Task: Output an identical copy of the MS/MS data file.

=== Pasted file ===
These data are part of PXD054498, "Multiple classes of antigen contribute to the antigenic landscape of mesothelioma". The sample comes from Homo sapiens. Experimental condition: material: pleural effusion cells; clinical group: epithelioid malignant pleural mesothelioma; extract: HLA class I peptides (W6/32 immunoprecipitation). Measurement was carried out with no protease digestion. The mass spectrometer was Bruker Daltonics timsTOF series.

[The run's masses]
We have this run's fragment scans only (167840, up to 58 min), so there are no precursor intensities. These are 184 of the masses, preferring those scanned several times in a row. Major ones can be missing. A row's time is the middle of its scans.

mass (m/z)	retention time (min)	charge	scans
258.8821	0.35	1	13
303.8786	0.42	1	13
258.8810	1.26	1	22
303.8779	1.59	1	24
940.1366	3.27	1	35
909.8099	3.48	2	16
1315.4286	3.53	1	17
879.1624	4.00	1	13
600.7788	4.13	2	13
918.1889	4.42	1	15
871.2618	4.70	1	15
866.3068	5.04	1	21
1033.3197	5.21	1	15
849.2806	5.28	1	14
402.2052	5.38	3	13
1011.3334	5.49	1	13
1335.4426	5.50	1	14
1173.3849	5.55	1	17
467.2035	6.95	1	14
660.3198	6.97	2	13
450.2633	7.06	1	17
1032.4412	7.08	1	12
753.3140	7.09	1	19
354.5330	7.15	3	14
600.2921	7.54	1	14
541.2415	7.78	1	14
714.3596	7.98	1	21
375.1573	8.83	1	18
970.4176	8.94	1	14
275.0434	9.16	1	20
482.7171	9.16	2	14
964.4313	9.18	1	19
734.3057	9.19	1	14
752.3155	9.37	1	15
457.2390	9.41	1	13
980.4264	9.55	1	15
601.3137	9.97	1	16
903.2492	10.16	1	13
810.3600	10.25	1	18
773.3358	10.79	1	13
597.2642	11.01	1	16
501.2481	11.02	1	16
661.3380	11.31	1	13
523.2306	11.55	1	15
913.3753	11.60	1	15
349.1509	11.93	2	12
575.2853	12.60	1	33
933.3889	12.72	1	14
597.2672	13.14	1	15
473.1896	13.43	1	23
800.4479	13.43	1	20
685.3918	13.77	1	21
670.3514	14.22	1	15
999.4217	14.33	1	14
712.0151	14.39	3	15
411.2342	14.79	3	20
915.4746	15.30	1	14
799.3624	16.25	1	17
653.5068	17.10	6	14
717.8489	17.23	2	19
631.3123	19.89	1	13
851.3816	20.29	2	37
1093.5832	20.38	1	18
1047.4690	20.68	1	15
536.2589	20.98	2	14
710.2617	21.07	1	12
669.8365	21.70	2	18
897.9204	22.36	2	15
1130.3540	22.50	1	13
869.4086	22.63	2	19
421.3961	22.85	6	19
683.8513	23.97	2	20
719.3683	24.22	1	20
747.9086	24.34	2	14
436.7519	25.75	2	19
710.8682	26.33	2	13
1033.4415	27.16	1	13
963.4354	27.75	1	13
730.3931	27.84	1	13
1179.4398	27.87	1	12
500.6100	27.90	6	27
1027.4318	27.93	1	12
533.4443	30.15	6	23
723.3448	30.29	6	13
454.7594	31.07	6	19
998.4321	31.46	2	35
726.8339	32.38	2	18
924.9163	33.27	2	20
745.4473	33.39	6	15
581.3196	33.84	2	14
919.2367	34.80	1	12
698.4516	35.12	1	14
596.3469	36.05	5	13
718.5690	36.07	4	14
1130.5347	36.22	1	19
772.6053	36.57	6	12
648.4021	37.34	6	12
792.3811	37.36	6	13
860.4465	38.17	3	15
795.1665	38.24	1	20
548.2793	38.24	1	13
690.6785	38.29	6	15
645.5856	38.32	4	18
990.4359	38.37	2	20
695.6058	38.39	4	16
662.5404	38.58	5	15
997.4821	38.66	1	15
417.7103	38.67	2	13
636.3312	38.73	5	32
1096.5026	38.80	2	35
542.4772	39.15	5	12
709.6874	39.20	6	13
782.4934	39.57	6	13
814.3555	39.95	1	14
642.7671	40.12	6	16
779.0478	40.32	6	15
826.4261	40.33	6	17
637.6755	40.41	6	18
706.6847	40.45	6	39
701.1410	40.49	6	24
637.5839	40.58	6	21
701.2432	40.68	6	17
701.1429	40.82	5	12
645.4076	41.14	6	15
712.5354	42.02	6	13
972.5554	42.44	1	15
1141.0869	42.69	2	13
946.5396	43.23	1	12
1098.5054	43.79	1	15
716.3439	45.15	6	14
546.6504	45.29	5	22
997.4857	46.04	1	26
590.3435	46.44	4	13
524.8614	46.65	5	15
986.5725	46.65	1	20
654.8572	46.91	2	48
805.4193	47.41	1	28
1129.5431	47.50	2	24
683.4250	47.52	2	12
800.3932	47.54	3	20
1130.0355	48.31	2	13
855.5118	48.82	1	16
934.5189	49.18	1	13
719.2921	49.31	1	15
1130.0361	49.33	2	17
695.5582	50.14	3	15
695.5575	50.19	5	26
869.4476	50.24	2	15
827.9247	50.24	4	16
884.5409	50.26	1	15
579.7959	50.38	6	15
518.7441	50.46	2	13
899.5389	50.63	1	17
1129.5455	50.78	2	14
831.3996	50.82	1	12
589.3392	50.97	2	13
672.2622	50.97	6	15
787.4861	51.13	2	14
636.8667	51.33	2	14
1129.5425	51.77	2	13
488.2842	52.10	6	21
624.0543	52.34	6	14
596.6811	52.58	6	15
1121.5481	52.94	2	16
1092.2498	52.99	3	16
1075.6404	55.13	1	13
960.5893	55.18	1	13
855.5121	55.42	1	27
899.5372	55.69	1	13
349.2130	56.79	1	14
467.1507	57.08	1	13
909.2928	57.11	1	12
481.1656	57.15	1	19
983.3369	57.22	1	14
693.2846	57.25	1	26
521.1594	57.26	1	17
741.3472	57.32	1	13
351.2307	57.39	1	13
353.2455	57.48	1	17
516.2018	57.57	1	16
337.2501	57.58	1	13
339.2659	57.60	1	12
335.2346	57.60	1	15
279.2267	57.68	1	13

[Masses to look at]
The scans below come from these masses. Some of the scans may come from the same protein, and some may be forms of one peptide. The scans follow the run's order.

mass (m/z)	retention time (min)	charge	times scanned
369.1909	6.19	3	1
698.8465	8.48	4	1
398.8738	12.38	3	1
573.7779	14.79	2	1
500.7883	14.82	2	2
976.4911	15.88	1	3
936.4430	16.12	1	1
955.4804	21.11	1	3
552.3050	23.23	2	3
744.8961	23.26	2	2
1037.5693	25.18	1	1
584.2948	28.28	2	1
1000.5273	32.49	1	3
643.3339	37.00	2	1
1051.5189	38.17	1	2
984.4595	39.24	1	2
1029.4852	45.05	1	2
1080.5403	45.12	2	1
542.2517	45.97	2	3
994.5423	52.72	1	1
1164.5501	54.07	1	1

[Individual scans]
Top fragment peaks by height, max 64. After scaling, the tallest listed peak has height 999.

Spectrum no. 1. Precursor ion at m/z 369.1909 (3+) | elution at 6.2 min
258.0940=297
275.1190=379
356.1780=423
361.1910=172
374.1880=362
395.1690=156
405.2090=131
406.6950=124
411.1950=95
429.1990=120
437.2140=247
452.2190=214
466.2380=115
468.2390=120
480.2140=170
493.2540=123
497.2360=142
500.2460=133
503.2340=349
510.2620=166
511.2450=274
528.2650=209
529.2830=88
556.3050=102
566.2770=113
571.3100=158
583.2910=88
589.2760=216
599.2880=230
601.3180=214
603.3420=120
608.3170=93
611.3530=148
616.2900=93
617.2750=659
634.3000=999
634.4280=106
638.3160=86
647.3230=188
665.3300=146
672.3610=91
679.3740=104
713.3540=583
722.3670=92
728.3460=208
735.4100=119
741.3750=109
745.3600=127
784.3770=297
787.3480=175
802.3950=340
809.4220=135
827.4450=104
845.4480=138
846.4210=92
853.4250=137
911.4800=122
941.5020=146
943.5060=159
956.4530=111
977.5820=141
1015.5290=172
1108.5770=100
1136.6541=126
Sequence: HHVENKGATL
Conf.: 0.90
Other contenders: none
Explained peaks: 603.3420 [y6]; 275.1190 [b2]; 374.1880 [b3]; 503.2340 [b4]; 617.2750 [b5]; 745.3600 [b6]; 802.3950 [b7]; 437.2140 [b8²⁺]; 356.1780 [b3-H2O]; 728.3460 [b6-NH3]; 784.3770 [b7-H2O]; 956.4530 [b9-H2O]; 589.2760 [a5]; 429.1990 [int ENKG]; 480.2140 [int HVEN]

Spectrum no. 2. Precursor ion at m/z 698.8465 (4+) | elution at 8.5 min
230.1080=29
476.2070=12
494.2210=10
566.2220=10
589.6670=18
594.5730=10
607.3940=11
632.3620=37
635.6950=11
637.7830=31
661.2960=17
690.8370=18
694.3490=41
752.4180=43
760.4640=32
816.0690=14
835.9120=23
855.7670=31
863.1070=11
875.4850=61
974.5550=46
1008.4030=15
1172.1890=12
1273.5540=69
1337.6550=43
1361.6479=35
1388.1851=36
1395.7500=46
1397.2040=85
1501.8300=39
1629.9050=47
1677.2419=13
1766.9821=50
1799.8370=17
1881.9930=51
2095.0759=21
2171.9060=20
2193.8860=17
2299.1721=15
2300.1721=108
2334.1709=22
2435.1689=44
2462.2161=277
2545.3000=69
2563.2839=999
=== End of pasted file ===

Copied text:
These data are part of PXD054498, "Multiple classes of antigen contribute to the antigenic landscape of mesothelioma". The sample comes from Homo sapiens. Experimental condition: material: pleural effusion cells; clinical group: epithelioid malignant pleural mesothelioma; extract: HLA class I peptides (W6/32 immunoprecipitation). Measurement was carried out with no protease digestion. The mass spectrometer was Bruker Daltonics timsTOF series.

[The run's masses]
We have this run's fragment scans only (167840, up to 58 min), so there are no precursor intensities. These are 184 of the masses, preferring those scanned several times in a row. Major ones can be missing. A row's time is the middle of its scans.

mass (m/z)	retention time (min)	charge	scans
258.8821	0.35	1	13
303.8786	0.42	1	13
258.8810	1.26	1	22
303.8779	1.59	1	24
940.1366	3.27	1	35
909.8099	3.48	2	16
1315.4286	3.53	1	17
879.1624	4.00	1	13
600.7788	4.13	2	13
918.1889	4.42	1	15
871.2618	4.70	1	15
866.3068	5.04	1	21
1033.3197	5.21	1	15
849.2806	5.28	1	14
402.2052	5.38	3	13
1011.3334	5.49	1	13
1335.4426	5.50	1	14
1173.3849	5.55	1	17
467.2035	6.95	1	14
660.3198	6.97	2	13
450.2633	7.06	1	17
1032.4412	7.08	1	12
753.3140	7.09	1	19
354.5330	7.15	3	14
600.2921	7.54	1	14
541.2415	7.78	1	14
714.3596	7.98	1	21
375.1573	8.83	1	18
970.4176	8.94	1	14
275.0434	9.16	1	20
482.7171	9.16	2	14
964.4313	9.18	1	19
734.3057	9.19	1	14
752.3155	9.37	1	15
457.2390	9.41	1	13
980.4264	9.55	1	15
601.3137	9.97	1	16
903.2492	10.16	1	13
810.3600	10.25	1	18
773.3358	10.79	1	13
597.2642	11.01	1	16
501.2481	11.02	1	16
661.3380	11.31	1	13
523.2306	11.55	1	15
913.3753	11.60	1	15
349.1509	11.93	2	12
575.2853	12.60	1	33
933.3889	12.72	1	14
597.2672	13.14	1	15
473.1896	13.43	1	23
800.4479	13.43	1	20
685.3918	13.77	1	21
670.3514	14.22	1	15
999.4217	14.33	1	14
712.0151	14.39	3	15
411.2342	14.79	3	20
915.4746	15.30	1	14
799.3624	16.25	1	17
653.5068	17.10	6	14
717.8489	17.23	2	19
631.3123	19.89	1	13
851.3816	20.29	2	37
1093.5832	20.38	1	18
1047.4690	20.68	1	15
536.2589	20.98	2	14
710.2617	21.07	1	12
669.8365	21.70	2	18
897.9204	22.36	2	15
1130.3540	22.50	1	13
869.4086	22.63	2	19
421.3961	22.85	6	19
683.8513	23.97	2	20
719.3683	24.22	1	20
747.9086	24.34	2	14
436.7519	25.75	2	19
710.8682	26.33	2	13
1033.4415	27.16	1	13
963.4354	27.75	1	13
730.3931	27.84	1	13
1179.4398	27.87	1	12
500.6100	27.90	6	27
1027.4318	27.93	1	12
533.4443	30.15	6	23
723.3448	30.29	6	13
454.7594	31.07	6	19
998.4321	31.46	2	35
726.8339	32.38	2	18
924.9163	33.27	2	20
745.4473	33.39	6	15
581.3196	33.84	2	14
919.2367	34.80	1	12
698.4516	35.12	1	14
596.3469	36.05	5	13
718.5690	36.07	4	14
1130.5347	36.22	1	19
772.6053	36.57	6	12
648.4021	37.34	6	12
792.3811	37.36	6	13
860.4465	38.17	3	15
795.1665	38.24	1	20
548.2793	38.24	1	13
690.6785	38.29	6	15
645.5856	38.32	4	18
990.4359	38.37	2	20
695.6058	38.39	4	16
662.5404	38.58	5	15
997.4821	38.66	1	15
417.7103	38.67	2	13
636.3312	38.73	5	32
1096.5026	38.80	2	35
542.4772	39.15	5	12
709.6874	39.20	6	13
782.4934	39.57	6	13
814.3555	39.95	1	14
642.7671	40.12	6	16
779.0478	40.32	6	15
826.4261	40.33	6	17
637.6755	40.41	6	18
706.6847	40.45	6	39
701.1410	40.49	6	24
637.5839	40.58	6	21
701.2432	40.68	6	17
701.1429	40.82	5	12
645.4076	41.14	6	15
712.5354	42.02	6	13
972.5554	42.44	1	15
1141.0869	42.69	2	13
946.5396	43.23	1	12
1098.5054	43.79	1	15
716.3439	45.15	6	14
546.6504	45.29	5	22
997.4857	46.04	1	26
590.3435	46.44	4	13
524.8614	46.65	5	15
986.5725	46.65	1	20
654.8572	46.91	2	48
805.4193	47.41	1	28
1129.5431	47.50	2	24
683.4250	47.52	2	12
800.3932	47.54	3	20
1130.0355	48.31	2	13
855.5118	48.82	1	16
934.5189	49.18	1	13
719.2921	49.31	1	15
1130.0361	49.33	2	17
695.5582	50.14	3	15
695.5575	50.19	5	26
869.4476	50.24	2	15
827.9247	50.24	4	16
884.5409	50.26	1	15
579.7959	50.38	6	15
518.7441	50.46	2	13
899.5389	50.63	1	17
1129.5455	50.78	2	14
831.3996	50.82	1	12
589.3392	50.97	2	13
672.2622	50.97	6	15
787.4861	51.13	2	14
636.8667	51.33	2	14
1129.5425	51.77	2	13
488.2842	52.10	6	21
624.0543	52.34	6	14
596.6811	52.58	6	15
1121.5481	52.94	2	16
1092.2498	52.99	3	16
1075.6404	55.13	1	13
960.5893	55.18	1	13
855.5121	55.42	1	27
899.5372	55.69	1	13
349.2130	56.79	1	14
467.1507	57.08	1	13
909.2928	57.11	1	12
481.1656	57.15	1	19
983.3369	57.22	1	14
693.2846	57.25	1	26
521.1594	57.26	1	17
741.3472	57.32	1	13
351.2307	57.39	1	13
353.2455	57.48	1	17
516.2018	57.57	1	16
337.2501	57.58	1	13
339.2659	57.60	1	12
335.2346	57.60	1	15
279.2267	57.68	1	13

[Masses to look at]
The scans below come from these masses. Some of the scans may come from the same protein, and some may be forms of one peptide. The scans follow the run's order.

mass (m/z)	retention time (min)	charge	times scanned
369.1909	6.19	3	1
698.8465	8.48	4	1
398.8738	12.38	3	1
573.7779	14.79	2	1
500.7883	14.82	2	2
976.4911	15.88	1	3
936.4430	16.12	1	1
955.4804	21.11	1	3
552.3050	23.23	2	3
744.8961	23.26	2	2
1037.5693	25.18	1	1
584.2948	28.28	2	1
1000.5273	32.49	1	3
643.3339	37.00	2	1
1051.5189	38.17	1	2
984.4595	39.24	1	2
1029.4852	45.05	1	2
1080.5403	45.12	2	1
542.2517	45.97	2	3
994.5423	52.72	1	1
1164.5501	54.07	1	1

[Individual scans]
Top fragment peaks by height, max 64. After scaling, the tallest listed peak has height 999.

Spectrum no. 1. Precursor ion at m/z 369.1909 (3+) | elution at 6.2 min
258.0940=297
275.1190=379
356.1780=423
361.1910=172
374.1880=362
395.1690=156
405.2090=131
406.6950=124
411.1950=95
429.1990=120
437.2140=247
452.2190=214
466.2380=115
468.2390=120
480.2140=170
493.2540=123
497.2360=142
500.2460=133
503.2340=349
510.2620=166
511.2450=274
528.2650=209
529.2830=88
556.3050=102
566.2770=113
571.3100=158
583.2910=88
589.2760=216
599.2880=230
601.3180=214
603.3420=120
608.3170=93
611.3530=148
616.2900=93
617.2750=659
634.3000=999
634.4280=106
638.3160=86
647.3230=188
665.3300=146
672.3610=91
679.3740=104
713.3540=583
722.3670=92
728.3460=208
735.4100=119
741.3750=109
745.3600=127
784.3770=297
787.3480=175
802.3950=340
809.4220=135
827.4450=104
845.4480=138
846.4210=92
853.4250=137
911.4800=122
941.5020=146
943.5060=159
956.4530=111
977.5820=141
1015.5290=172
1108.5770=100
1136.6541=126
Sequence: HHVENKGATL
Conf.: 0.90
Other contenders: none
Explained peaks: 603.3420 [y6]; 275.1190 [b2]; 374.1880 [b3]; 503.2340 [b4]; 617.2750 [b5]; 745.3600 [b6]; 802.3950 [b7]; 437.2140 [b8²⁺]; 356.1780 [b3-H2O]; 728.3460 [b6-NH3]; 784.3770 [b7-H2O]; 956.4530 [b9-H2O]; 589.2760 [a5]; 429.1990 [int ENKG]; 480.2140 [int HVEN]

Spectrum no. 2. Precursor ion at m/z 698.8465 (4+) | elution at 8.5 min
230.1080=29
476.2070=12
494.2210=10
566.2220=10
589.6670=18
594.5730=10
607.3940=11
632.3620=37
635.6950=11
637.7830=31
661.2960=17
690.8370=18
694.3490=41
752.4180=43
760.4640=32
816.0690=14
835.9120=23
855.7670=31
863.1070=11
875.4850=61
974.5550=46
1008.4030=15
1172.1890=12
1273.5540=69
1337.6550=43
1361.6479=35
1388.1851=36
1395.7500=46
1397.2040=85
1501.8300=39
1629.9050=47
1677.2419=13
1766.9821=50
1799.8370=17
1881.9930=51
2095.0759=21
2171.9060=20
2193.8860=17
2299.1721=15
2300.1721=108
2334.1709=22
2435.1689=44
2462.2161=277
2545.3000=69
2563.2839=999